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World’s first magma research facility for advanced studies and experiments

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What is KMT?

KMT is an extraordinary scientific endeavour to establish the world´s first magma centre – an international, open access research facility with in-situ access to a magma chamber for advanced understanding and experiments concerning magma dynamics, extreme geothermal energy, and volcanic risks.

KMT opens the door to tackling the ultimate challenge of harnessing geothermal energy directly from molten 900 degree rock to help solve the world’s energy challenges, mitigating volcano hazards and understanding how rocky planets have formed their crust.

By drilling into a known magma body sitting about 2 km deep below the Krafla Caldera in Iceland, this ground-breaking undertaking will enhance our knowledge of magma to protect millions of people, towns and cities across the world from volcanic disasters, and explore ways to capture geothermal energy more efficiently – potentially multiplying the output of a single borehole.
KMT will be the international hub to (1) develop our science of hot Earth; (2) explore new ways of understanding and monitoring volcanoes; (3) revolutionize our ability to extract and exploit geothermal energy sources; and (4) test new technologies and materials to withstand the most extreme conditions in Earth’s crust.

Long-Term Vision

KMT will be an international facility for magma observation and experiments, constituting a major research infrastructure and over time evolving into multiple boreholes and surface support facilities.
Project start
Drilling mission start (KMT-I)
Drilling KMT-II
Research facility


KMT’s goal is to revolutionize our knowledge of magma and how we monitor volcanos, harness near-magma energy, and develop new technologies for extreme environments.


Volcanic hazards transcend national boundaries. By drilling and instrumenting in magma, KMT will revolutionize volcano monitoring, leading to ground-breaking outcomes on how the world reads signs of volcanic unrest. This will result in a leap in civil protection measures for the 800 million people who live within 100 km of an active volcano.


Experiments at the rock-magma boundary will vastly improve our knowledge of the roots of geothermal systems, leading to new discoveries on potential energy extraction directly from magma. Coupled with cutting-edge drilling technology, this will dramatically change the economics of geothermal energy and improve energy security.


Magma chambers remain a mystery for geoscientists. KMT will unearth magma samples and provide direct observations that will enable us to better understand magma. This will allow us to examine the real properties of the Earth’s deep interior and develop new models about how the planet works. Our communities will acquire, and benefit from, a new understanding of magma dynamics, modernising future geosciences efforts.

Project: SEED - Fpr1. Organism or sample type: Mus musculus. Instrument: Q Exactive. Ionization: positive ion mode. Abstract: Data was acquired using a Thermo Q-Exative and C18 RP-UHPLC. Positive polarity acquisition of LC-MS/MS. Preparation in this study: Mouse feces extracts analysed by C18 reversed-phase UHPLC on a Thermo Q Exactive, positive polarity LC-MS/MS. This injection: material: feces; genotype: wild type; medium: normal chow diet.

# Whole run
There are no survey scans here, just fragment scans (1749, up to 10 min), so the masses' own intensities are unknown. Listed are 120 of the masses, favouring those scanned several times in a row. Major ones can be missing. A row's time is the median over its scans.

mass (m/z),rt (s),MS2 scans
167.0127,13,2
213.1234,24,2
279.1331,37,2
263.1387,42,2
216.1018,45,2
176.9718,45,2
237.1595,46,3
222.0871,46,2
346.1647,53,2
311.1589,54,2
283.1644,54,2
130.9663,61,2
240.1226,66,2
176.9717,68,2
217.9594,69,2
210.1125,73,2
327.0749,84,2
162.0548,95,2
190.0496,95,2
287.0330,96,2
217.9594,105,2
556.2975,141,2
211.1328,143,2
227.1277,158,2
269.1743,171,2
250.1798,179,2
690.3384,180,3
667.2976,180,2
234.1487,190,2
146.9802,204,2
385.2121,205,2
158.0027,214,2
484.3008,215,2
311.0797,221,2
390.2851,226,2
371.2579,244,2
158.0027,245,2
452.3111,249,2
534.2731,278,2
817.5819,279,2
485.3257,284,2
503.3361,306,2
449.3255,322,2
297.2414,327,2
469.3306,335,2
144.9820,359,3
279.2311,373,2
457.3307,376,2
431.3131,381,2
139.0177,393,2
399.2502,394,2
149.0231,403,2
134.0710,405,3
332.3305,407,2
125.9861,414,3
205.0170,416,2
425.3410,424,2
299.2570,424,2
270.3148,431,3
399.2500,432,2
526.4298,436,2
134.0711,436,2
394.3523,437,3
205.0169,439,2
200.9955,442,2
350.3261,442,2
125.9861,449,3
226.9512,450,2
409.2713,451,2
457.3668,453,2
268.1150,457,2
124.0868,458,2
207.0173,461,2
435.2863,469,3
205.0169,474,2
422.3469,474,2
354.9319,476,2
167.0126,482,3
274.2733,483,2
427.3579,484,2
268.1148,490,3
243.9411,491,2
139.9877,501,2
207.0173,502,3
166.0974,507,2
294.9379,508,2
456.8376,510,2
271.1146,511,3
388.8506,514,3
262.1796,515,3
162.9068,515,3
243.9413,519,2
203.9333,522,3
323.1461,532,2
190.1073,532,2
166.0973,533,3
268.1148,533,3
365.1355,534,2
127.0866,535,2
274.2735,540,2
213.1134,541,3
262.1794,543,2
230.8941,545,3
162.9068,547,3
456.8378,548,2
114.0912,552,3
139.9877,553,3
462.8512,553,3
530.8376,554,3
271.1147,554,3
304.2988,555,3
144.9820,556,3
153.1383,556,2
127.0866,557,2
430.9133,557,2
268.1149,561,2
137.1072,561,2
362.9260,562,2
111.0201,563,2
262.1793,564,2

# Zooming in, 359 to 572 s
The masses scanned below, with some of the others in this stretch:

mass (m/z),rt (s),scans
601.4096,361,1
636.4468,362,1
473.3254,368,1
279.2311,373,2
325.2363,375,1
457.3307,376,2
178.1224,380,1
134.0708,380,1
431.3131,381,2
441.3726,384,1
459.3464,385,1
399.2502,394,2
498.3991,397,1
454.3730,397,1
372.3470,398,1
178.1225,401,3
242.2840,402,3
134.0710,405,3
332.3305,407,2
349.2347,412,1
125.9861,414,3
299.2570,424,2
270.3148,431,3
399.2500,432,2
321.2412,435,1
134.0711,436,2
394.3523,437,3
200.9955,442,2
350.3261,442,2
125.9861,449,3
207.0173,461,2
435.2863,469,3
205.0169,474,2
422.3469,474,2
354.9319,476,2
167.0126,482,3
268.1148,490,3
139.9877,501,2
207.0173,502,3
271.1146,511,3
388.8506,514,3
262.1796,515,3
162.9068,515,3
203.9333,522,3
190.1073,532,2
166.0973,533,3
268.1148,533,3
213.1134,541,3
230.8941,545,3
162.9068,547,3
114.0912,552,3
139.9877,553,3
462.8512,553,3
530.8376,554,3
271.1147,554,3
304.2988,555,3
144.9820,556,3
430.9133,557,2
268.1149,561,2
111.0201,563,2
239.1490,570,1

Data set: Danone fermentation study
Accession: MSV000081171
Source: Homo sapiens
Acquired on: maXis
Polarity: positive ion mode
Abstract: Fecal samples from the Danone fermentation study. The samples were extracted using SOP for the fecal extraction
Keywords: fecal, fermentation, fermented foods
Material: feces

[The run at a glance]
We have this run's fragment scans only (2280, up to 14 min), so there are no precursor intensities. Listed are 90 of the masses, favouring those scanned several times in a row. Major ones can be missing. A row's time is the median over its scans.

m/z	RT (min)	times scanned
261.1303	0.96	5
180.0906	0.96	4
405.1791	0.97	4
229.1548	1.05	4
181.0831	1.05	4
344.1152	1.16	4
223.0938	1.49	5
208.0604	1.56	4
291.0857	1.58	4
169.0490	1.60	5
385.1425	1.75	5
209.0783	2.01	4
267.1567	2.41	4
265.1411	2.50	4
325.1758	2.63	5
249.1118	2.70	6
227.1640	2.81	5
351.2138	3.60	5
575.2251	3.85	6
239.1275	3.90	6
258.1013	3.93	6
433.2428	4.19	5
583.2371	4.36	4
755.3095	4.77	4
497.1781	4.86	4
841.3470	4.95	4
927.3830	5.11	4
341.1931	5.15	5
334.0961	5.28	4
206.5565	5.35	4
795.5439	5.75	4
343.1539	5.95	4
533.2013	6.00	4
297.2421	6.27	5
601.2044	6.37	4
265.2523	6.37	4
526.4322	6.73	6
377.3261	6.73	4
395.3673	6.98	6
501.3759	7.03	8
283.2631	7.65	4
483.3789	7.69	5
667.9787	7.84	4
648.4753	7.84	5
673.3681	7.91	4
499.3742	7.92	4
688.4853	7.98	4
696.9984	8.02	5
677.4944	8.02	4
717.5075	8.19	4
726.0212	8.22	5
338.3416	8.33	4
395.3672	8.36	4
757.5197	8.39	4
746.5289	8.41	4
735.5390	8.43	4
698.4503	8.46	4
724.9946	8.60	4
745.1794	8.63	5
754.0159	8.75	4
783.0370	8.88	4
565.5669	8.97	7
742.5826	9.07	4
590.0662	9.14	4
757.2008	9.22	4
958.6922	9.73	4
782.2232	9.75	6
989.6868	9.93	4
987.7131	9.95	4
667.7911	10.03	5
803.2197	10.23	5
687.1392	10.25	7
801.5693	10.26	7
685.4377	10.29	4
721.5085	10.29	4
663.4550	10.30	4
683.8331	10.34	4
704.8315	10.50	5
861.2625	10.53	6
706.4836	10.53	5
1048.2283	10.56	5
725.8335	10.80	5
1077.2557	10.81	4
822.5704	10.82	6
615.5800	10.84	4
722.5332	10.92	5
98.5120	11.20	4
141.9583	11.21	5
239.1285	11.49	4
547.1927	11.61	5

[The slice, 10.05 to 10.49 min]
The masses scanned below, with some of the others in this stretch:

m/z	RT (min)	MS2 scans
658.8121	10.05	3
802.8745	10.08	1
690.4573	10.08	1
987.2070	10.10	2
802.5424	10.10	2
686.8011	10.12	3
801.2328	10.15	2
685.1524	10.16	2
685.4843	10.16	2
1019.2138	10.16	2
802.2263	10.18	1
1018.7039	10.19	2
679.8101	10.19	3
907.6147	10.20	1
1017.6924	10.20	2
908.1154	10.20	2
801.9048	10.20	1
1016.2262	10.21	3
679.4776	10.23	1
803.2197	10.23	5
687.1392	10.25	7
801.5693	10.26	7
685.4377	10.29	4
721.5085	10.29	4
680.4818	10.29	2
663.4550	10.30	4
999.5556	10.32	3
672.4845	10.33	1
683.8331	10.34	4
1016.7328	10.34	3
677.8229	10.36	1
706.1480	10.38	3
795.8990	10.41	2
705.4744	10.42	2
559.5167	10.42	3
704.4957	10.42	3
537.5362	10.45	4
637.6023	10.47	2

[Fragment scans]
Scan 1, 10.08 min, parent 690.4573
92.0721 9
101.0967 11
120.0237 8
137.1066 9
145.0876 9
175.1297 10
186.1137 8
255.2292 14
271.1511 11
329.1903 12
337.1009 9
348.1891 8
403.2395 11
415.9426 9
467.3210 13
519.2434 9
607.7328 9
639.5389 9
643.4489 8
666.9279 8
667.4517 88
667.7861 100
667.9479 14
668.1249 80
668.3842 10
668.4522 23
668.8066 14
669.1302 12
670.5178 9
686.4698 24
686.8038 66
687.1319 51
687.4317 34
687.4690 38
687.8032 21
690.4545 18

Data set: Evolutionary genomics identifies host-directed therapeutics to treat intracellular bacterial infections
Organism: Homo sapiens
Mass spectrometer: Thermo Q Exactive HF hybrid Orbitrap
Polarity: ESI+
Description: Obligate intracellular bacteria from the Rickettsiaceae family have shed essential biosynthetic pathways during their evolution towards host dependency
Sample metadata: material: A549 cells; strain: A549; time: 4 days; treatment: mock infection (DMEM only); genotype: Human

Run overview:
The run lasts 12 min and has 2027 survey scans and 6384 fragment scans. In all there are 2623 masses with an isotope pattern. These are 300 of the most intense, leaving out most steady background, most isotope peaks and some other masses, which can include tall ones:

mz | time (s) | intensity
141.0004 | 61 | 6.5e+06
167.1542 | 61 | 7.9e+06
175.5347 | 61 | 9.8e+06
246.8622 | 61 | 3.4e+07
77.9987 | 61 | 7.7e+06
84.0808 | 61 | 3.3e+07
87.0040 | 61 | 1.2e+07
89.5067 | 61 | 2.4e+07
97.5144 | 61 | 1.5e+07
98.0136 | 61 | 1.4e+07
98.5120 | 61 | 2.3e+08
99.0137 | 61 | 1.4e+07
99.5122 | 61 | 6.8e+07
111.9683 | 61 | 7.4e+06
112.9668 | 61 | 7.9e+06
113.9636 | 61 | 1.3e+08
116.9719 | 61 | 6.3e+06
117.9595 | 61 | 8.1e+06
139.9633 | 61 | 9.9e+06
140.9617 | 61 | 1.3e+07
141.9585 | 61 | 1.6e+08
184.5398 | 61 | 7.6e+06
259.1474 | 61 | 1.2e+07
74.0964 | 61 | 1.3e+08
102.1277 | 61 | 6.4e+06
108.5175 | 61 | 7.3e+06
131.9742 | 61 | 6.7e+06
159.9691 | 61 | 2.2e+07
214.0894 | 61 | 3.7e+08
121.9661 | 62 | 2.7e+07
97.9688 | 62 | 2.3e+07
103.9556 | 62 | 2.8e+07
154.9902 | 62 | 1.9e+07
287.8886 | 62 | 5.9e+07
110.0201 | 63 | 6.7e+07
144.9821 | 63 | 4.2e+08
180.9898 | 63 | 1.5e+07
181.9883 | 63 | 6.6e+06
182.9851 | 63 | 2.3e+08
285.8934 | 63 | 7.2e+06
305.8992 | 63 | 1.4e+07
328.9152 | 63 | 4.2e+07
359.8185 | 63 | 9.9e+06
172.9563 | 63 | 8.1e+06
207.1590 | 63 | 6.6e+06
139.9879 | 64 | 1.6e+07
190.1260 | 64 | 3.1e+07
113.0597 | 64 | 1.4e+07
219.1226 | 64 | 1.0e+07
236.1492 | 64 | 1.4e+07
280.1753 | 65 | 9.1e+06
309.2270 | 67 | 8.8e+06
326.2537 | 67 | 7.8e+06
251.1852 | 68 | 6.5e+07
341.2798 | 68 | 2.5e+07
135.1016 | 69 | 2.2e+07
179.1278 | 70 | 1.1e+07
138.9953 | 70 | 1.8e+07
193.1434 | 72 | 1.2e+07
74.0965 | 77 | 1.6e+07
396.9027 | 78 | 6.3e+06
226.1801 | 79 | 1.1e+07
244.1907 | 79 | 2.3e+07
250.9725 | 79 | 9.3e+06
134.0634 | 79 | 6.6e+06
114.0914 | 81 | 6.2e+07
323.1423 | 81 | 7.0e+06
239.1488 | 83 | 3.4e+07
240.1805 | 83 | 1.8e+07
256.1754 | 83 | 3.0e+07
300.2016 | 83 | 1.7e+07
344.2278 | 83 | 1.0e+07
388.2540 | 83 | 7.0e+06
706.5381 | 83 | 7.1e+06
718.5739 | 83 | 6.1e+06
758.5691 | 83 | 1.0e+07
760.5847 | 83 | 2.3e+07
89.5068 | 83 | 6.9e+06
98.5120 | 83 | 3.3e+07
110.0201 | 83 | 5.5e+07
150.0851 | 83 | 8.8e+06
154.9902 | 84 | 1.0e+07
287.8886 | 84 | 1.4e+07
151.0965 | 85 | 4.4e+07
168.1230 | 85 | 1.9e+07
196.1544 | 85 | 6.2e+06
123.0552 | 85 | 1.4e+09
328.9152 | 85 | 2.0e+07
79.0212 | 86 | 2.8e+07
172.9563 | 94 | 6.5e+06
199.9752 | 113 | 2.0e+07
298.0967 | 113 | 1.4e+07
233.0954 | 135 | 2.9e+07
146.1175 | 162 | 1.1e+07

KMT provides the perfect opportunity for innovation by developing and testing new technologies, methods, materials and instruments. This new technology frontier will allow us to improve magma-monitoring techniques for volcanology, harness magma heat in volcanic provinces worldwide, and advance geothermal engineering in superhot (~900°C) environments.


Our aim is to design and construct stable boreholes for sampling and continuous long-term monitoring of magma bodies found at 2,1 km depth and their immediate environment.
KMT-I will serve as a 2100 m deep monitoring borehole, where we will drill, sample, and instrument the rock-magma interface at Krafla. Designed to be sustainable and robust enough for continued monitoring and sensor measurements in the long-term it would be the first permanent magma observatory in the world.
KMT-II will provide a testbed for long-term experiments with magma and high-enthalpy fluid, such as cooling, pressurizing, and flow-testing as well as use of novel extreme sensors, while near-field monitoring from KMT-I continues.

Why Krafla?

Krafla is one of the world’s most researched geothermal systems and the location of a known magma body at a relatively shallow depth is known.
Krafla is a volcanic caldera in the Northeast of Iceland of about 10 km in diameter with a 90 km long fissure zone.
Krafla has been called the cradle of geothermal in Iceland and is the site of the country´s first geothermal power station.
It has been in operation for decades with over 40 boreholes and extensive support infrastructure.
In 2009, a consortium of Icelandic geothermal companies known as the Iceland Deep Drilling Project drilled a borehole (IDDP-1) at Landsvirkjun’s geothermal field in Krafla. They accidentally crossed magma at 2.1 km.

Krafla is the only accessible place in the world where we know where magma is